I hated flashcards with a passion. Same for worksheets of any kind. I loved calling them busy work that seemed to be done more for the parent’s or teacher’s benefit than the student’s need.
It wasn’t until I threw away our math curriculum that I began to love them.
This is how it happened.
My daughter is a very systematic thinker and learner. She needs structure. She is not intensely self-motivated. She likes being taught; she enjoys the interaction, the back and forth, the dialogue.
She is very different from my son, for example, who can be left alone with a book / a chart / a piece of information knowing that he will come back knowing much of what was in it.
The mistake I made was the mistake many parents make – they mistake a need for structure with a need for institutional structure. They claim the child needs to learn the same rules they live by – and call it discipline. Sometimes, this works. Usually, it’s not the best idea.
So I did what most parents won’t do. I put aside the curriculum. I listened to my gut. I saw that she was struggling in math because she didn’t know her math facts. As I explain in my book, I don’t expect to move my children along to the next “tool” of logic if they can’t grasp the grammar. And my daughter didn’t have the grammar.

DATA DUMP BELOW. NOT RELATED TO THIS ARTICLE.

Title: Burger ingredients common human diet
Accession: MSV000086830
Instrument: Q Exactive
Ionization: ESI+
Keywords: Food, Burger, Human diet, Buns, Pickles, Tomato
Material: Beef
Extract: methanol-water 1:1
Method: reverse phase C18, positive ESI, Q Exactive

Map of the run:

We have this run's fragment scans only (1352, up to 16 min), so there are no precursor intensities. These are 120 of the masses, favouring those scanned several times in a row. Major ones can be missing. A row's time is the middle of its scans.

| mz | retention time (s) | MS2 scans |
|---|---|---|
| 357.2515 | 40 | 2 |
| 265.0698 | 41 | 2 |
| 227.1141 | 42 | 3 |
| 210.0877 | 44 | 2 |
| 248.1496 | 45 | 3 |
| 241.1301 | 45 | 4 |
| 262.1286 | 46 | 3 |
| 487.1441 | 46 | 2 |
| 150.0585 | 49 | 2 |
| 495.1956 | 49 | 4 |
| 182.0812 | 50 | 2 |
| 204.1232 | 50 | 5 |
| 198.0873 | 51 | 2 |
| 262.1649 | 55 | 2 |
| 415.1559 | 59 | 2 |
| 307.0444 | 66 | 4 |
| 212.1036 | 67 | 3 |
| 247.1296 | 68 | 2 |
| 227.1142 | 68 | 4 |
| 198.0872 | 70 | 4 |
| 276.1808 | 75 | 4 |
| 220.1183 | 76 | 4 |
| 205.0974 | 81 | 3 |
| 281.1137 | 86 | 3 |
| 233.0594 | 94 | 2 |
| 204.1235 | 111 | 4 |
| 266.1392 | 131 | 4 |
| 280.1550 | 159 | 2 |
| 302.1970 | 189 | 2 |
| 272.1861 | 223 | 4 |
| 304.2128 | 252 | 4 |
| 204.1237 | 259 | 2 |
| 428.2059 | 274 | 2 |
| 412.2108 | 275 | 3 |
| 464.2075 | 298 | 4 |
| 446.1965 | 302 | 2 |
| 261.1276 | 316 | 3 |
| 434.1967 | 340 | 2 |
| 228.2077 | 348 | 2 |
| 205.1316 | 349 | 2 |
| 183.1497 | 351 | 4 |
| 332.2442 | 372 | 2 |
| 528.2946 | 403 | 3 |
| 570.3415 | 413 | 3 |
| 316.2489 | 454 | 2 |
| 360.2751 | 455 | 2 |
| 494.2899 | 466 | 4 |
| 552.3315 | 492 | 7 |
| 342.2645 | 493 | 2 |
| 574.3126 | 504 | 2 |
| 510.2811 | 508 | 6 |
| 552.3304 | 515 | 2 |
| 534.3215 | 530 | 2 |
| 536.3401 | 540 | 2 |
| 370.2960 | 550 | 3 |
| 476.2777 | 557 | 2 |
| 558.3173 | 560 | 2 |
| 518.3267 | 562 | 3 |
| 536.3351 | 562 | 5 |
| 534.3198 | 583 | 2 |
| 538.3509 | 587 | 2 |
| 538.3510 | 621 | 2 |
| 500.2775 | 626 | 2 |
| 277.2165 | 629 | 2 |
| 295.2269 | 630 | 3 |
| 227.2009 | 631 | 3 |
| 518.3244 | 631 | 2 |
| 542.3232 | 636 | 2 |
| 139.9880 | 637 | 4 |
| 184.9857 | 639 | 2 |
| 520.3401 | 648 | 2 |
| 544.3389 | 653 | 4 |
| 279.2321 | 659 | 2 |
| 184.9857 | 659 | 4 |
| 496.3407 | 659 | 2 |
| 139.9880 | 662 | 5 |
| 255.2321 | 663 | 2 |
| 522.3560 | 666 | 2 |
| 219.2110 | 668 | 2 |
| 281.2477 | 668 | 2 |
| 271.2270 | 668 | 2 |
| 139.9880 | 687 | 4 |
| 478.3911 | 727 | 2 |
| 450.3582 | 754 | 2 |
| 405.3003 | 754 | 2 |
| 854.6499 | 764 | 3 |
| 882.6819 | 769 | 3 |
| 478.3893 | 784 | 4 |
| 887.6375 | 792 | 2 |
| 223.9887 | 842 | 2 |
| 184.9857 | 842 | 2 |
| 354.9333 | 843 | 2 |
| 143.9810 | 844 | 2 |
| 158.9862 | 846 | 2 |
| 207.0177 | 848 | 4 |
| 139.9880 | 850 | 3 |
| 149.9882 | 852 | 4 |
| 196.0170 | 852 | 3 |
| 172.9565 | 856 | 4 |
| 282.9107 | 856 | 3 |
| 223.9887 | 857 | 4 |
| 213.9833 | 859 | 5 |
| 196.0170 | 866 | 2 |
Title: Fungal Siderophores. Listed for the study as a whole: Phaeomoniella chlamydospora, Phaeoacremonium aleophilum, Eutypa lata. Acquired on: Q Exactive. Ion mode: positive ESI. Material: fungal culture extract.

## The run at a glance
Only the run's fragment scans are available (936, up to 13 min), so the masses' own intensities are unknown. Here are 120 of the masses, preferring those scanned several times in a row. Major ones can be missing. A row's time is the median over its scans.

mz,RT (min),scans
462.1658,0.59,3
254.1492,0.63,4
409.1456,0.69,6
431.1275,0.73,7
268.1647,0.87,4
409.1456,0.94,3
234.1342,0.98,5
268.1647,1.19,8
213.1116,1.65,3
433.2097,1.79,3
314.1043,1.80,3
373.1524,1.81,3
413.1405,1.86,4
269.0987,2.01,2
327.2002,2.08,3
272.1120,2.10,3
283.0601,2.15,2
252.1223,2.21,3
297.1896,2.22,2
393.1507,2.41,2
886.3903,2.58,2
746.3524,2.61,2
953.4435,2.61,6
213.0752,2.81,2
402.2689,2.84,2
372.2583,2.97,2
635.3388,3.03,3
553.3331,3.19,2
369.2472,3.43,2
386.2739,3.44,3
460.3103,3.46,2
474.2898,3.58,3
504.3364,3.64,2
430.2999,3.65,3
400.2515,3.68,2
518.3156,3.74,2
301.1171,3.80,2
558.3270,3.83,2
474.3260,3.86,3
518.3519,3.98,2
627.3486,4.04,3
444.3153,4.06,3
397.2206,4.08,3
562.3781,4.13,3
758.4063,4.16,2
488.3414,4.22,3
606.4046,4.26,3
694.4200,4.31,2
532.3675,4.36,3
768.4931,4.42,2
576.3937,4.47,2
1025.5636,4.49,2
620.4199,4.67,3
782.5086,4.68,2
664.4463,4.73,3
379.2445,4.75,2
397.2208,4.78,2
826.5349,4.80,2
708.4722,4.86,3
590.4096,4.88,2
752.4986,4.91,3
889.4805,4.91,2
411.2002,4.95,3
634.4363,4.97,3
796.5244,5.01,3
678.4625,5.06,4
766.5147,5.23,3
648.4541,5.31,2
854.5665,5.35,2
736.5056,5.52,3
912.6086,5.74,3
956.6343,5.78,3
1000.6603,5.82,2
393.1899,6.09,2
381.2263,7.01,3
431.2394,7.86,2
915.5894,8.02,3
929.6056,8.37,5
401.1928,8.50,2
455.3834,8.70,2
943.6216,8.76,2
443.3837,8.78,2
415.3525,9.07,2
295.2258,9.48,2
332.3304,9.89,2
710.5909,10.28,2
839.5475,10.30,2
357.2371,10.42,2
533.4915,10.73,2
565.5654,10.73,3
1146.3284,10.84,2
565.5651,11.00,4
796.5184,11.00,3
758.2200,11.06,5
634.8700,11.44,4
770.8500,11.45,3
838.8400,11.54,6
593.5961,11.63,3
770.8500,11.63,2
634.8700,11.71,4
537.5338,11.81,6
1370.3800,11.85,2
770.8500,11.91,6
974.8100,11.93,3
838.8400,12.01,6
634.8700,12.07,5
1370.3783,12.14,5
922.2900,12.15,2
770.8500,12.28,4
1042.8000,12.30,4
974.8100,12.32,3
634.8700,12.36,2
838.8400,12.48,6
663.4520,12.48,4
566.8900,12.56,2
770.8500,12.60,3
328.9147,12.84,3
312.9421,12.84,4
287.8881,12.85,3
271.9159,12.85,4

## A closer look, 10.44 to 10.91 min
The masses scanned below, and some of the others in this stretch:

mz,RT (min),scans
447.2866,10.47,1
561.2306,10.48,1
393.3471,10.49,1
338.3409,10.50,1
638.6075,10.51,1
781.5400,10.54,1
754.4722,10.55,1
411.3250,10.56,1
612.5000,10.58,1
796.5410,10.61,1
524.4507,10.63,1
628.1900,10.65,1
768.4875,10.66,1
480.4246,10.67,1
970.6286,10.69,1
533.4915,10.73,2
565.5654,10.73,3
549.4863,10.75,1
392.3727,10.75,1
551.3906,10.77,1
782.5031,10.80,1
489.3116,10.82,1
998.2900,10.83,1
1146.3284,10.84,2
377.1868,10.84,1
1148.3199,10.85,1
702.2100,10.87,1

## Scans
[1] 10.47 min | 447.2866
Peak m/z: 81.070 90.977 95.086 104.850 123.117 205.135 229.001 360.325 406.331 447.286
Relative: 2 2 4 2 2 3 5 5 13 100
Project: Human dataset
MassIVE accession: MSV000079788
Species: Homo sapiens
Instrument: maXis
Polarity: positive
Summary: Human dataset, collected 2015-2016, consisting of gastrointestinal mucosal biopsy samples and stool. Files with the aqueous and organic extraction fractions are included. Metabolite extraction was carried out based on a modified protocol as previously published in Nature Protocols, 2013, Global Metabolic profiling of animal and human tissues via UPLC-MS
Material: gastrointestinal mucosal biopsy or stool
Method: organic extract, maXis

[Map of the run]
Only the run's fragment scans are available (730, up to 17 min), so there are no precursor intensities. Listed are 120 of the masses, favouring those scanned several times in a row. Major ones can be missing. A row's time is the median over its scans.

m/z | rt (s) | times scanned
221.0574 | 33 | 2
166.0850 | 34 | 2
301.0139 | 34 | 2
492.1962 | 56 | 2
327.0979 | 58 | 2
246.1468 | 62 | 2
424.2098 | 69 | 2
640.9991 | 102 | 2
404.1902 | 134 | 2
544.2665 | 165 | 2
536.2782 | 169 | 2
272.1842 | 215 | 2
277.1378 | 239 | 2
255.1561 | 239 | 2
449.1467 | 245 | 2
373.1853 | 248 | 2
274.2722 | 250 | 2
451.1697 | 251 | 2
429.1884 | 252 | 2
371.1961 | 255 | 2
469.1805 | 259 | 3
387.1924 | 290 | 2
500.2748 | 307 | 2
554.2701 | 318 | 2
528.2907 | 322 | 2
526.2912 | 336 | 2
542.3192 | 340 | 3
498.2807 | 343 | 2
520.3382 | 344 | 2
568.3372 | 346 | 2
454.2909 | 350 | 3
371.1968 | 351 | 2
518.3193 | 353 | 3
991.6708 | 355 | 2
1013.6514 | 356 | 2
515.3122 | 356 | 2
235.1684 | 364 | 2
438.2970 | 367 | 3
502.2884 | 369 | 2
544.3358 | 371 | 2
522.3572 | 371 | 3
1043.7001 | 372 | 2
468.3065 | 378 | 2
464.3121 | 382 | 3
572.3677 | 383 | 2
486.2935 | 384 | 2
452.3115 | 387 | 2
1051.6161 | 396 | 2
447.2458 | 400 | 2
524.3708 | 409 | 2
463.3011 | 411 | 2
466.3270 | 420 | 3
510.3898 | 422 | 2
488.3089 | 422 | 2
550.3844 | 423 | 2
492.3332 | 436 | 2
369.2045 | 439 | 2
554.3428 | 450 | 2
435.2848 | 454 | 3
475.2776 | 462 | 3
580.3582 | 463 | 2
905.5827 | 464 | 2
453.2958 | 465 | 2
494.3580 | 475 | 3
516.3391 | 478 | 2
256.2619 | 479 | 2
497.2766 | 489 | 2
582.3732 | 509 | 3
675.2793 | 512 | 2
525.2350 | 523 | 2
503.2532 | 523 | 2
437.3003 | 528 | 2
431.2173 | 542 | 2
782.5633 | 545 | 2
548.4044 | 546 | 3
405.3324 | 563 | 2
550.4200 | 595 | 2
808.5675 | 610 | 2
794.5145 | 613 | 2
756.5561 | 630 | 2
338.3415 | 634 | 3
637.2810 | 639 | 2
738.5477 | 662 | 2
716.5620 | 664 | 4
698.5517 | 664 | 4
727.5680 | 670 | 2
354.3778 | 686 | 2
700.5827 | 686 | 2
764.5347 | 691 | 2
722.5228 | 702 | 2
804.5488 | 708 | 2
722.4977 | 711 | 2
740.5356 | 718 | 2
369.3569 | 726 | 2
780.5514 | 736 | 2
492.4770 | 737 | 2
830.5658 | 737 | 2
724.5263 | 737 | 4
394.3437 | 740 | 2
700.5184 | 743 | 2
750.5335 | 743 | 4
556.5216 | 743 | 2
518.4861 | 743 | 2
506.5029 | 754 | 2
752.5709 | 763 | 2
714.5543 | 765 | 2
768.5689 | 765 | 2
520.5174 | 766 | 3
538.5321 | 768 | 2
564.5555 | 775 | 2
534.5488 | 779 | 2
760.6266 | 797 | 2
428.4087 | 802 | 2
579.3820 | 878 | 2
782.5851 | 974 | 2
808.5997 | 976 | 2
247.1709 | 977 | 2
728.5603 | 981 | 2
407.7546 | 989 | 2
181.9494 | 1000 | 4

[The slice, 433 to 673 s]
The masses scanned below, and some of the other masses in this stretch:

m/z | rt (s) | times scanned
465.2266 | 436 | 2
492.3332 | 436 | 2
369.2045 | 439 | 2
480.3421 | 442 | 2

Yes, she understood it but it wasn’t available to her for recall at the drop of a hat. And that is not the way I teach math.
So we did it our way. We made our own flashcards for math facts to 18. (Believe it or not, these are hard to find.) They were simple. And they worked!
We spend about 20 minutes every day with our homemade, made from scratch flashcards. They learn, quiz each other, I quiz them and, well… it works! They’re learning. And I love not having to battle someone else’s idea of how and what my children ought to learn.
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